How high can South Korea stocks go?

By Emerging Money>,

Shutterstock photo

The South Korea ( EWY , quote ) Kospi stock exchange has broken through the psychologically important 2,000 barrier at 2,002.77, and is tantalizingly close to its 52 week high of 2,057.28.

[caption id="attachment_75762" align="alignright" width="300" caption="The bulls have the upper hand in Korea right now"] Image courtesy the KRX Exchange: [/caption]

Investors appeared to ignore North Korea's successful launching of an intercontinental ballistic missile (ICBM) today, perhaps because foreign buyers -- far from missile range, have been net buyers for 11 consecutive days.

The Kospi index has gained nearly 10% so far this year , notes The Financial Times , and it is being driven by tech stocks -- and Samsung ( SSNLF , quote ) in particular, which has jumped 45% to a record high of 1.5 million won on rampant smartphone sales. The company's market value surpassed $200 billion for the first time last week.

More than a third of the Kospi's point gain occurred in the final minute of trading as futures and options contracts on South Korea equities and stock indexes expired, an event known as "quadruple witching" reports Bloomberg. Kospi trading volumes were 12% higher than the 10-day average.

The Kospi is up 6% in the past month thanks to optimism the improving global economy will boost South Korea exports. The Kospi is trading at 11.1 times estimated profit, the highest level since January 2011.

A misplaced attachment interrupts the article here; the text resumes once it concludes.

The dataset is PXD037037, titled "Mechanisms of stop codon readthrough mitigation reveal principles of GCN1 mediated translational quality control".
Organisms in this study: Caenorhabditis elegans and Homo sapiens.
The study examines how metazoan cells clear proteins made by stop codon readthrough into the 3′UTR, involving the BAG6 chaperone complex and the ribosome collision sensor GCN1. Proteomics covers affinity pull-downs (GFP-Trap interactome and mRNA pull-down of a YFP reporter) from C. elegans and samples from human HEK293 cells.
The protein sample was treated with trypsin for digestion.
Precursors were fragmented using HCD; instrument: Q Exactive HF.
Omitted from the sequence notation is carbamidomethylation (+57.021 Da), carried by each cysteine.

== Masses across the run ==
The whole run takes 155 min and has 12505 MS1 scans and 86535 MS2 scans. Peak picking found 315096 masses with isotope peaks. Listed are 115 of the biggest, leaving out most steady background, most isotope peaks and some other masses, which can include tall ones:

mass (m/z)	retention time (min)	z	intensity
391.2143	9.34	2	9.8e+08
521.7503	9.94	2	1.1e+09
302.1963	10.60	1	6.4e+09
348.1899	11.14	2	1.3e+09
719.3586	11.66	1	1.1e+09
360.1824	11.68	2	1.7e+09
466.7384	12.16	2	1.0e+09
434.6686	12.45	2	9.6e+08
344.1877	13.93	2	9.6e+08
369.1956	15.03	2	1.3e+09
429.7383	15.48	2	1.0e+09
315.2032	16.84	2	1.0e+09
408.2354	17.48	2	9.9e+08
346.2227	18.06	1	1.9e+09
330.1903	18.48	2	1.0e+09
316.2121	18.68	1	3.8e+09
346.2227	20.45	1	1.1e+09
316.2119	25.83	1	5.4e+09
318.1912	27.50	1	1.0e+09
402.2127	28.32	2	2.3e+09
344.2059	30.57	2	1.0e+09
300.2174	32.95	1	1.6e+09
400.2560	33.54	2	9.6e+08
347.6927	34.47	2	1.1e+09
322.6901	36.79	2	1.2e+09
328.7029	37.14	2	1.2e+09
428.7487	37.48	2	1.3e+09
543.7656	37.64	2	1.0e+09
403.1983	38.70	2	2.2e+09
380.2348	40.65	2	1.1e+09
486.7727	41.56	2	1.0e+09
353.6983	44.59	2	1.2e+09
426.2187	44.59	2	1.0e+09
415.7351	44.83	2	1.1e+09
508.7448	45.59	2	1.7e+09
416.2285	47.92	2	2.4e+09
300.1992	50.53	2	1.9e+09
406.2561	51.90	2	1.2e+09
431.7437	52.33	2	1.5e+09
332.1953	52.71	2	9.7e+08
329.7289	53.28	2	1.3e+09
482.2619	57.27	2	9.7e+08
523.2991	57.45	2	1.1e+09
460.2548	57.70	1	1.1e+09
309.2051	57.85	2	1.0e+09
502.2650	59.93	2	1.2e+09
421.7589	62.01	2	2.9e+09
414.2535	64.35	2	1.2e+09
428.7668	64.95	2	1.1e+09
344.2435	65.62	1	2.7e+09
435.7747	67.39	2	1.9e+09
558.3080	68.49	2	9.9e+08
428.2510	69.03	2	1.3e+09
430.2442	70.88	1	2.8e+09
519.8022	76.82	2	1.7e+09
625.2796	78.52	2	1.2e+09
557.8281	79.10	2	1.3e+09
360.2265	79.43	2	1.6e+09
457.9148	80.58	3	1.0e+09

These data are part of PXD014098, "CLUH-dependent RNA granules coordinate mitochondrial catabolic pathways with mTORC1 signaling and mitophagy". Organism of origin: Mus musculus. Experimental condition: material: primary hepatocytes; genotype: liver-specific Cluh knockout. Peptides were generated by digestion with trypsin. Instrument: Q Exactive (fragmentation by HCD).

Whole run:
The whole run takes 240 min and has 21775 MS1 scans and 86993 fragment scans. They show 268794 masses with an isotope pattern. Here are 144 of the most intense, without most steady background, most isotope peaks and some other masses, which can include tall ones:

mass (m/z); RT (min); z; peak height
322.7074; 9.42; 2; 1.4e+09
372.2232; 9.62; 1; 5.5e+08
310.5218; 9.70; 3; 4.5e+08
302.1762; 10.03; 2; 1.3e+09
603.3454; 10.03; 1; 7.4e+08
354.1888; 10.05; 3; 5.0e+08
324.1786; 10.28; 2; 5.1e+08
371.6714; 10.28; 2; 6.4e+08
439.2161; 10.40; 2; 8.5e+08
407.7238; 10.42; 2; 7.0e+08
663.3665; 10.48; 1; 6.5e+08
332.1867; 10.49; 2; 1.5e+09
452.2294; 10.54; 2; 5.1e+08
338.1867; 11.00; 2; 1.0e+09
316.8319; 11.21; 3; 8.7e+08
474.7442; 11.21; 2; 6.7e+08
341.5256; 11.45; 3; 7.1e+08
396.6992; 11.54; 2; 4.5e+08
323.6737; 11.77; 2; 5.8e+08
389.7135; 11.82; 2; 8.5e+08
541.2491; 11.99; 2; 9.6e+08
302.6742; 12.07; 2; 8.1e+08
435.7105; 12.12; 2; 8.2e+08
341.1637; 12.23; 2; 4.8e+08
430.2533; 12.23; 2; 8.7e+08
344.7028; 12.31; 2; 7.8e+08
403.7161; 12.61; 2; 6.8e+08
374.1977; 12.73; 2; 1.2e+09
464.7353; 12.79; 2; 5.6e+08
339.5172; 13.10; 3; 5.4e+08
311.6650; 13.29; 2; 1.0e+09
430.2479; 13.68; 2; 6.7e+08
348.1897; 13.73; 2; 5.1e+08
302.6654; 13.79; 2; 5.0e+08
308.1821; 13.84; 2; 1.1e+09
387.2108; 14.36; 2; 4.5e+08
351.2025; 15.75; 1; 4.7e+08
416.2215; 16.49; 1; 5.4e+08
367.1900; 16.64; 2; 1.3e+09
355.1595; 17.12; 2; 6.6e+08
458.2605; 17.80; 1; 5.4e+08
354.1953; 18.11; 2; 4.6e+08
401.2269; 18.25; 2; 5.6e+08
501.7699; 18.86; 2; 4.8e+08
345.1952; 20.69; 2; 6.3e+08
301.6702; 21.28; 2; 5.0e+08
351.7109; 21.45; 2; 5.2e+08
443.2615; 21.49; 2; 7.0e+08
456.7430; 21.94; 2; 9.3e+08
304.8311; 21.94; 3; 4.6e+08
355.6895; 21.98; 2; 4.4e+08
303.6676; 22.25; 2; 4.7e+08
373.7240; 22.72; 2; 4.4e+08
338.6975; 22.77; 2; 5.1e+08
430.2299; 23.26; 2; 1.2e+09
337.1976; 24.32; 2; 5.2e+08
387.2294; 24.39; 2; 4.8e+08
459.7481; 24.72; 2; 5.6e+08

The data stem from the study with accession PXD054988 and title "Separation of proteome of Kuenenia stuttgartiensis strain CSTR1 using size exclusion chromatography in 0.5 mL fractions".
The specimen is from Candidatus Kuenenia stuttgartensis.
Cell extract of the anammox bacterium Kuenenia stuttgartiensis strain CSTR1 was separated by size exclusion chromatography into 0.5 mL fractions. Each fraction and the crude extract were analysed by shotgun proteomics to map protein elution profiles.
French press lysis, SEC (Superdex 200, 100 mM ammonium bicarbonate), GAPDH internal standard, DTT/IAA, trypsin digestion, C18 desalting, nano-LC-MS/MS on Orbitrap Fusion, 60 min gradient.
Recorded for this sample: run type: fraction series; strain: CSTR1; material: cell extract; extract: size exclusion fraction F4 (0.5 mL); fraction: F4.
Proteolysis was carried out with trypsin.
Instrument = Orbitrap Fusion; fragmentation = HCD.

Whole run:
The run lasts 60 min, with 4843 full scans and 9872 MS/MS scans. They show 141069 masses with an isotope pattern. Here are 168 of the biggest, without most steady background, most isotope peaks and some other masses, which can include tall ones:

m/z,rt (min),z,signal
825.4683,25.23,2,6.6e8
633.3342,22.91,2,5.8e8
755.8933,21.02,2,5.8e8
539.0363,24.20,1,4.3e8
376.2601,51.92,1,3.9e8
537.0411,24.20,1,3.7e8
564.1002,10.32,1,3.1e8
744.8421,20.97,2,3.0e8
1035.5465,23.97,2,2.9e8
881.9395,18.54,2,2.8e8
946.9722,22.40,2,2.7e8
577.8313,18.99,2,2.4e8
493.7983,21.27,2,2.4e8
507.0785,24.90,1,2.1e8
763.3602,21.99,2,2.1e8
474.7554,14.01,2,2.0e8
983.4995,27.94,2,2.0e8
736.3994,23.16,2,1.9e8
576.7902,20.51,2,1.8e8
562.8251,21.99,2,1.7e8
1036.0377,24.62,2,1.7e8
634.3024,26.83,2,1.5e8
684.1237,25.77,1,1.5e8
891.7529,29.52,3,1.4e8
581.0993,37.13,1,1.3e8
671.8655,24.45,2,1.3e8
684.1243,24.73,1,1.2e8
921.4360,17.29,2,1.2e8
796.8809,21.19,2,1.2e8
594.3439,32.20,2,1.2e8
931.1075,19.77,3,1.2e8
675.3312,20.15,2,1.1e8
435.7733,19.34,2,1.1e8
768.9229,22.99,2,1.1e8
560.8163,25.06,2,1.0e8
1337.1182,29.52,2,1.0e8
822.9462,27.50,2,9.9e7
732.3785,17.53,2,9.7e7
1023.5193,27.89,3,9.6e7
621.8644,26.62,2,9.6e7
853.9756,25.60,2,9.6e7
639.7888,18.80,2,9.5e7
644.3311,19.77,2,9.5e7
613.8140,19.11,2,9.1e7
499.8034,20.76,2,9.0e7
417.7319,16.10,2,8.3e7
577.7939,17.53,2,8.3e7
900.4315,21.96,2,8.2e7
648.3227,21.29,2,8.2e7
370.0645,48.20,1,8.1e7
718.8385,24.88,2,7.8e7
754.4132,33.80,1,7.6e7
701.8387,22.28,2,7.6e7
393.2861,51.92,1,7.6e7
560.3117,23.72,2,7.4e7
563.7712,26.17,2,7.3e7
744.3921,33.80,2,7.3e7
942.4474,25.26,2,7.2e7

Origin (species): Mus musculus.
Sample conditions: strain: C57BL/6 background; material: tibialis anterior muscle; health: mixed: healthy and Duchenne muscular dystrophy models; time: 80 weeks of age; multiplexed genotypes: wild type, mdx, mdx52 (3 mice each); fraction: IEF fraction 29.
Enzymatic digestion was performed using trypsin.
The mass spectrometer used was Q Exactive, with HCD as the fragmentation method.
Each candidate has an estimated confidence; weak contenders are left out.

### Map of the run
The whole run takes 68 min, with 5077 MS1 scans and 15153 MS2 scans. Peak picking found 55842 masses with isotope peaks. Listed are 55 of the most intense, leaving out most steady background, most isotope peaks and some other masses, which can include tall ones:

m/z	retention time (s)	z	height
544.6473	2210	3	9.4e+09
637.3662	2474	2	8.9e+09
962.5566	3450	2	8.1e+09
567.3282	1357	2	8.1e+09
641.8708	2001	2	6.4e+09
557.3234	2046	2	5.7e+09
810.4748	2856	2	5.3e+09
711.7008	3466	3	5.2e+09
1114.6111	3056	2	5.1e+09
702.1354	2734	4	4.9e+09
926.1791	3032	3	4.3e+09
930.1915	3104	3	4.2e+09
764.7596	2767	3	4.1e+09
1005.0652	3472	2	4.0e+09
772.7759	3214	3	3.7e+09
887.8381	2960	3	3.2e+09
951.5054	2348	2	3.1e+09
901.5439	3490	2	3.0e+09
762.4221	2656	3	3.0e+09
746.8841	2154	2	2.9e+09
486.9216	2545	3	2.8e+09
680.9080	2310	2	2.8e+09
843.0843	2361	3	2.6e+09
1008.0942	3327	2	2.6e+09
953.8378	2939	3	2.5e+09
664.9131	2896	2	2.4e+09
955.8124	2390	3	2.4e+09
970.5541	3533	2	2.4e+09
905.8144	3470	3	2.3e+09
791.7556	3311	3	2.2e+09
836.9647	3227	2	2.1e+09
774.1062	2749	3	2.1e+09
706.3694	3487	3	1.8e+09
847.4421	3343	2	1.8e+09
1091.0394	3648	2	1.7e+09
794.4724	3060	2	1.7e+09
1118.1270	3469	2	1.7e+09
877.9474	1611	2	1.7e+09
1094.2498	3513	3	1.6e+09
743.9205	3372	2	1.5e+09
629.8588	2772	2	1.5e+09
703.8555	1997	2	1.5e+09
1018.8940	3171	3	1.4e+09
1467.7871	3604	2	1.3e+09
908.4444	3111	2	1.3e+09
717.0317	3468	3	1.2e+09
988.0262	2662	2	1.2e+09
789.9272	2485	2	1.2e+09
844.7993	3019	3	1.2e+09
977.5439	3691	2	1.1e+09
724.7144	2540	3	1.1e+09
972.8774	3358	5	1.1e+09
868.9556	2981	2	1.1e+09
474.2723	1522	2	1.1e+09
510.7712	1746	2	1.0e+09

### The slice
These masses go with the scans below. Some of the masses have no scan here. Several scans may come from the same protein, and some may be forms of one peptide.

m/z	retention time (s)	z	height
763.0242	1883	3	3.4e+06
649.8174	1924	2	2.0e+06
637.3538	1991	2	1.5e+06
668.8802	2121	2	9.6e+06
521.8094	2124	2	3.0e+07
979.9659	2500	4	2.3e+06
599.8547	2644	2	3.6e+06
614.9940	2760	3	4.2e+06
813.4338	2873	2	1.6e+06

As the FT notes , b ecause South Korea is a high-beta country, it tends to outperform global markets when the economic cycle turns up.

If the market's growth is to be sustainable, South Korea needs to enhance corporate access to capital markets , the nation's top financial regulator, Financial Services Commission (FSC) Chairman Kim Seok-dong said Thursday.

Kim stressed that small firms need greater access to equity capital markets, suggesting a new stock market for emerging companies be established as soon as possible. The market, tentatively named the Korea New Exchange (KONEX), will be aimed at providing better access to capital markets for startups and growth companies.

A heavily export-led economy, one fairly large potential wrinkle against the South Korean Kospi improving further is the strength of the national currency, the won. Hitting a 15-month high against the dollar on Thursday, Korean exporters' price competitiveness is declining, especially compared to the weakening Japanese yen.

Analysts in Seoul are bullish on the index's ability to break up to the 2,200-2,400 level in 2013, but their optimism is based on the assumption that the global economy will recover in 2013. If the Eurozone flares up again, or the U.S. is unable to negotiate a fiscal cliff deal, it could be a disaster for South Korea.

"The biggest risk for our economic growth is the global economic trend, because Korea is one of the countries most affected by the global economy," Goohoon Kwon, chief Korea strategist at Goldman Sachs said to the Financial Times .

The views and opinions expressed herein are the views and opinions of the author and do not necessarily reflect those of Nasdaq, Inc.

This article appears in: Investing , Stocks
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